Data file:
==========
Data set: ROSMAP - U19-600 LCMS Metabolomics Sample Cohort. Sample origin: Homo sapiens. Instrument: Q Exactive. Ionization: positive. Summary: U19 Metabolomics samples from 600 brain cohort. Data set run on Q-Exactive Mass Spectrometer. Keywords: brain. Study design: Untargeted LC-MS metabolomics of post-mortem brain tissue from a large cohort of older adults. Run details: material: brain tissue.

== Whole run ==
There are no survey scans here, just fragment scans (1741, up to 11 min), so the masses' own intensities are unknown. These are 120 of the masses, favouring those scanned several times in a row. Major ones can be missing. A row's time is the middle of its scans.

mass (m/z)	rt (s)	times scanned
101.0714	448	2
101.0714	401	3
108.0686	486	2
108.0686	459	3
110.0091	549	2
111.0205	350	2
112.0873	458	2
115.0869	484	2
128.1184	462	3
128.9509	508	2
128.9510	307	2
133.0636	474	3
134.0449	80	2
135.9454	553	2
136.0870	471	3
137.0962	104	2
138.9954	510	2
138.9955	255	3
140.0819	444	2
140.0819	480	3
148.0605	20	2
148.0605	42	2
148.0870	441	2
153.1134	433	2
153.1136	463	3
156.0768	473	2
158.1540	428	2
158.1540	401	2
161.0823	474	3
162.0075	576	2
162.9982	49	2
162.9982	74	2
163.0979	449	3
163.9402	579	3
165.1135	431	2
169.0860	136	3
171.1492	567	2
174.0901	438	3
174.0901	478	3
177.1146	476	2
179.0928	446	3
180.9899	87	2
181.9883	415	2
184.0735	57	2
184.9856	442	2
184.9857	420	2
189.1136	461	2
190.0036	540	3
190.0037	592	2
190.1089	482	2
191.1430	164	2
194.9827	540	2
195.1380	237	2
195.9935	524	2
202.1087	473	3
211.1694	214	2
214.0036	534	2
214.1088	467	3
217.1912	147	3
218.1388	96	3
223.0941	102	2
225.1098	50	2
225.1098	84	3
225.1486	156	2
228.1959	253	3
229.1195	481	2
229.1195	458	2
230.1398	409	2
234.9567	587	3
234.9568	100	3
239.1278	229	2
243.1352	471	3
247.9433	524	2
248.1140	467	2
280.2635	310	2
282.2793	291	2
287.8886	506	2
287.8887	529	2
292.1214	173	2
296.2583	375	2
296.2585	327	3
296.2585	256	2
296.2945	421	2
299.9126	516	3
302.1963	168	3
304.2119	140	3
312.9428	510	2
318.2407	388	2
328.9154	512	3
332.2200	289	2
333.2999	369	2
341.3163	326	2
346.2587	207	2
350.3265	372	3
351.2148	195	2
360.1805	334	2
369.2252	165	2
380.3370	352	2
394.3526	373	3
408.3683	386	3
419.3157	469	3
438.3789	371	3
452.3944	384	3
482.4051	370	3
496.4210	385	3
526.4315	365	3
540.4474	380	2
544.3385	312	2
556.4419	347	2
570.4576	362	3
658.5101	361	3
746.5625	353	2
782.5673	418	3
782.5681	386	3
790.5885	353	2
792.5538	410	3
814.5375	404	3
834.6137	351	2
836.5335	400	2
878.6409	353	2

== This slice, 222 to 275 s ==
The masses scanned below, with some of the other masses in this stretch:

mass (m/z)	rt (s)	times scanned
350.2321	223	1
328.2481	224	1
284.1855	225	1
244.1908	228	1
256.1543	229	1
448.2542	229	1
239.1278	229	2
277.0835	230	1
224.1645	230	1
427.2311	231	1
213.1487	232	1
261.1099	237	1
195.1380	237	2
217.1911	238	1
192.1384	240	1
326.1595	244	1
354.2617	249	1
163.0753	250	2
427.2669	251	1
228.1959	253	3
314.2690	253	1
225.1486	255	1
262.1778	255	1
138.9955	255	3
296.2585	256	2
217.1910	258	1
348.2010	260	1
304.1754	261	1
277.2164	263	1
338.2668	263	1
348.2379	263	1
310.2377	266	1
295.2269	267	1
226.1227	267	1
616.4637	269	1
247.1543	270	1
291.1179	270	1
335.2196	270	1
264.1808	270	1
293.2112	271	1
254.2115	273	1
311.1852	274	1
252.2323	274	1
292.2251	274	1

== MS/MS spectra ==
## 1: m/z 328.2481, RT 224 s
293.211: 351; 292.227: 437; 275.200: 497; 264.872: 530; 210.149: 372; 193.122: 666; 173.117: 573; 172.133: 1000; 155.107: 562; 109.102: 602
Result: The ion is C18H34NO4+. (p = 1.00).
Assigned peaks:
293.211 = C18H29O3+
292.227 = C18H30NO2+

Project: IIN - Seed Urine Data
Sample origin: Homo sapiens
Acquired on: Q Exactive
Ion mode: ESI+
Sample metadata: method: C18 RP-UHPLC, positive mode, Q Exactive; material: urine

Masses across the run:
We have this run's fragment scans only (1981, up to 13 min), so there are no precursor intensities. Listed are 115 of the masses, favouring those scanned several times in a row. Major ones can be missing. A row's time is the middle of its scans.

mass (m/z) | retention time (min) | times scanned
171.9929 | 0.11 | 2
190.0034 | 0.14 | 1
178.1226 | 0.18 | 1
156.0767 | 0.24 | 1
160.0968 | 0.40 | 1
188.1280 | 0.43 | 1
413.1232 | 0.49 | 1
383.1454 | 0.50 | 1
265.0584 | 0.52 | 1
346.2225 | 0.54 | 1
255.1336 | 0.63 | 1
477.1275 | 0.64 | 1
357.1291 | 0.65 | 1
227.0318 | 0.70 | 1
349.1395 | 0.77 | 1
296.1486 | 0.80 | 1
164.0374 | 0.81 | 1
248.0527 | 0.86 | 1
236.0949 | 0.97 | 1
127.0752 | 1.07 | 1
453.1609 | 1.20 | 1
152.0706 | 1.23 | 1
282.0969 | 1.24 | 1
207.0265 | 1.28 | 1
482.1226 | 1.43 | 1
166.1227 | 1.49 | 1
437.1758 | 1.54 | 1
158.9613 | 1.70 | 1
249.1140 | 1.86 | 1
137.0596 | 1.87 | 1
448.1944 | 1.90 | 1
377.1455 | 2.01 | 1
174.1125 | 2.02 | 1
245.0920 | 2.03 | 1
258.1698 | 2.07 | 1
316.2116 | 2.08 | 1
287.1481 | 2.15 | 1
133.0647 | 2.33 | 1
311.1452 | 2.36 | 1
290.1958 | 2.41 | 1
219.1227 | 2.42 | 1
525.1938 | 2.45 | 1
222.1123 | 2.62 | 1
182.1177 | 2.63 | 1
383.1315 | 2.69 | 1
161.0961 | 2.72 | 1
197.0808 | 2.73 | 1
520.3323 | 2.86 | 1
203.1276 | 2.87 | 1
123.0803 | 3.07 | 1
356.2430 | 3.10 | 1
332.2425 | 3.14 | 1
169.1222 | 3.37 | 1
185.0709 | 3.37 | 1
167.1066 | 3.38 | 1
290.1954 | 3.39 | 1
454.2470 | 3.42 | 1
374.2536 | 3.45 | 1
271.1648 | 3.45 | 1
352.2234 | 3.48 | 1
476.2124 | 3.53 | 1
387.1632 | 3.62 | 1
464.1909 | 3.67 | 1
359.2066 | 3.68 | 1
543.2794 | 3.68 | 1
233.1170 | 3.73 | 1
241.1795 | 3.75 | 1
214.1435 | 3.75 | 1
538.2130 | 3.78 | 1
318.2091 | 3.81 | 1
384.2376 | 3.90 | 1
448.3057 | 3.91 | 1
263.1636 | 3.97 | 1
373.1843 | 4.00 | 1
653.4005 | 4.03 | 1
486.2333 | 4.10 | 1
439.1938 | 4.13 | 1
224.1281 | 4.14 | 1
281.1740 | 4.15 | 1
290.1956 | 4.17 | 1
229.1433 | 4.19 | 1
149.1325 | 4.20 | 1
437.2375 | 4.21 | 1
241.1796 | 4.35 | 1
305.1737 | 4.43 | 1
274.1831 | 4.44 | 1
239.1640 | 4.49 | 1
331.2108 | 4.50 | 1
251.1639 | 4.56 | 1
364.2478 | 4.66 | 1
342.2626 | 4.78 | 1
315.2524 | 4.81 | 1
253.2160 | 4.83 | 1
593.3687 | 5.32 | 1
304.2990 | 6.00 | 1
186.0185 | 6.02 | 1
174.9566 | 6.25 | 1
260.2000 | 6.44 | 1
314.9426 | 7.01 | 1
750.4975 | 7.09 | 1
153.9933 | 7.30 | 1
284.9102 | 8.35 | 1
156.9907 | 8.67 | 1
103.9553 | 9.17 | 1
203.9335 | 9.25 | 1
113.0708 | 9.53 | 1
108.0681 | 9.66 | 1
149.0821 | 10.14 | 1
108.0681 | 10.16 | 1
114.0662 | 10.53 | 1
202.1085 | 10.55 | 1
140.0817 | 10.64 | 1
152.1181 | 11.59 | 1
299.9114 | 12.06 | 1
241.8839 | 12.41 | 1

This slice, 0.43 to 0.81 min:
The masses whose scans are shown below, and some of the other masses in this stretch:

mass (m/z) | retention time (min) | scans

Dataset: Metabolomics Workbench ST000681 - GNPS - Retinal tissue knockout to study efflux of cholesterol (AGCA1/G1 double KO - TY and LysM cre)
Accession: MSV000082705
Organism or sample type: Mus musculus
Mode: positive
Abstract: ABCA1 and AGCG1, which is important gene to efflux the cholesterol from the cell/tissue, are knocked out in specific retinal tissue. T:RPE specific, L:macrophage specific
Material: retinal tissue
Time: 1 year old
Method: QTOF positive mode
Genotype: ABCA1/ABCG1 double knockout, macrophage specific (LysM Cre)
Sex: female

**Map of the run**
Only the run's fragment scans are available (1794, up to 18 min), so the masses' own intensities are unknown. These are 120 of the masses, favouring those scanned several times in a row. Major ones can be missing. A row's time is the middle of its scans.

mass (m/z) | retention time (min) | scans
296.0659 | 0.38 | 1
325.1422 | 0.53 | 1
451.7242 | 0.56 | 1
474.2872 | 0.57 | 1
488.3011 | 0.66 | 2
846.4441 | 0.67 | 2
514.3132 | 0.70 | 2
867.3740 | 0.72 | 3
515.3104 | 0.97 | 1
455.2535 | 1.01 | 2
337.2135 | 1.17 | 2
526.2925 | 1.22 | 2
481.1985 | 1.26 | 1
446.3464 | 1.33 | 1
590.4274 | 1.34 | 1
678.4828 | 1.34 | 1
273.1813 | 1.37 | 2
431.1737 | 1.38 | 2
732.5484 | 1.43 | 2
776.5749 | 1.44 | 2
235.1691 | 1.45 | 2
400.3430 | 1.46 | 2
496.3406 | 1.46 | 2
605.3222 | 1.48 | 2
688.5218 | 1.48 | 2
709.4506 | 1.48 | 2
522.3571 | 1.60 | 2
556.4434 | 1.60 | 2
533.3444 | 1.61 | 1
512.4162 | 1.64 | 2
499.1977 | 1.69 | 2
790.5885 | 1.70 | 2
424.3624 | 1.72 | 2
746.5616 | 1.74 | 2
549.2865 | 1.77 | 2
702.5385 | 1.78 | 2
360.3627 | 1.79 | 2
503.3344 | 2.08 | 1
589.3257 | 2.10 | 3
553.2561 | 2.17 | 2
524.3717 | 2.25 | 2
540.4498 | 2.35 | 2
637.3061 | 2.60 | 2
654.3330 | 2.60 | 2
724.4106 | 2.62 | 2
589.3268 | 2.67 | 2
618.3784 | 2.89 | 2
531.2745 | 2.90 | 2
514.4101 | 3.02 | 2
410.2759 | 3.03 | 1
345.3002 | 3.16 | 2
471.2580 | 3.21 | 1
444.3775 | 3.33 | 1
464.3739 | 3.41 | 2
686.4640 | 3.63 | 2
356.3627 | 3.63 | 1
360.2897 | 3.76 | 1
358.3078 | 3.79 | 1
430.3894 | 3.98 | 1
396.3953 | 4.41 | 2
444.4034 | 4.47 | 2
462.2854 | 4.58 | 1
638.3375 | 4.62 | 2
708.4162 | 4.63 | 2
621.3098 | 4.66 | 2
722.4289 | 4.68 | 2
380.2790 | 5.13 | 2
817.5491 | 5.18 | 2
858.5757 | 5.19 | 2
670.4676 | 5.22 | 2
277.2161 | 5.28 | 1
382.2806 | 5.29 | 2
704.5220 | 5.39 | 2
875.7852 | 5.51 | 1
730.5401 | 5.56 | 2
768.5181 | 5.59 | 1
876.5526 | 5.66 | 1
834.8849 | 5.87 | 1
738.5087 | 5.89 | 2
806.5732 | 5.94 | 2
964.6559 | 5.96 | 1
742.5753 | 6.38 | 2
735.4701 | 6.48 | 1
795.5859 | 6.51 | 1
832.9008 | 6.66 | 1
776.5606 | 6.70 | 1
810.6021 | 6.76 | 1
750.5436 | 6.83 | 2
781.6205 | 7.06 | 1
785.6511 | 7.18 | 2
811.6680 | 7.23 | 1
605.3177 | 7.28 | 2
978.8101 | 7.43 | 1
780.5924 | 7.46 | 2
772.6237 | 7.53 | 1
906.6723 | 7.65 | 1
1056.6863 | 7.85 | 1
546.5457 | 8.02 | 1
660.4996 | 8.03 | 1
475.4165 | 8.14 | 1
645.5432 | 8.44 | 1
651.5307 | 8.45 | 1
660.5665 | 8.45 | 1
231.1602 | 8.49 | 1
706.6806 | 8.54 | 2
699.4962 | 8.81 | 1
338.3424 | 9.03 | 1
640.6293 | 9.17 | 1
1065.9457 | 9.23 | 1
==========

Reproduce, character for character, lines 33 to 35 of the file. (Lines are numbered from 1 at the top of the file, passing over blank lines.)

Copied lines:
161.0823	474	3
162.0075	576	2
162.9982	49	2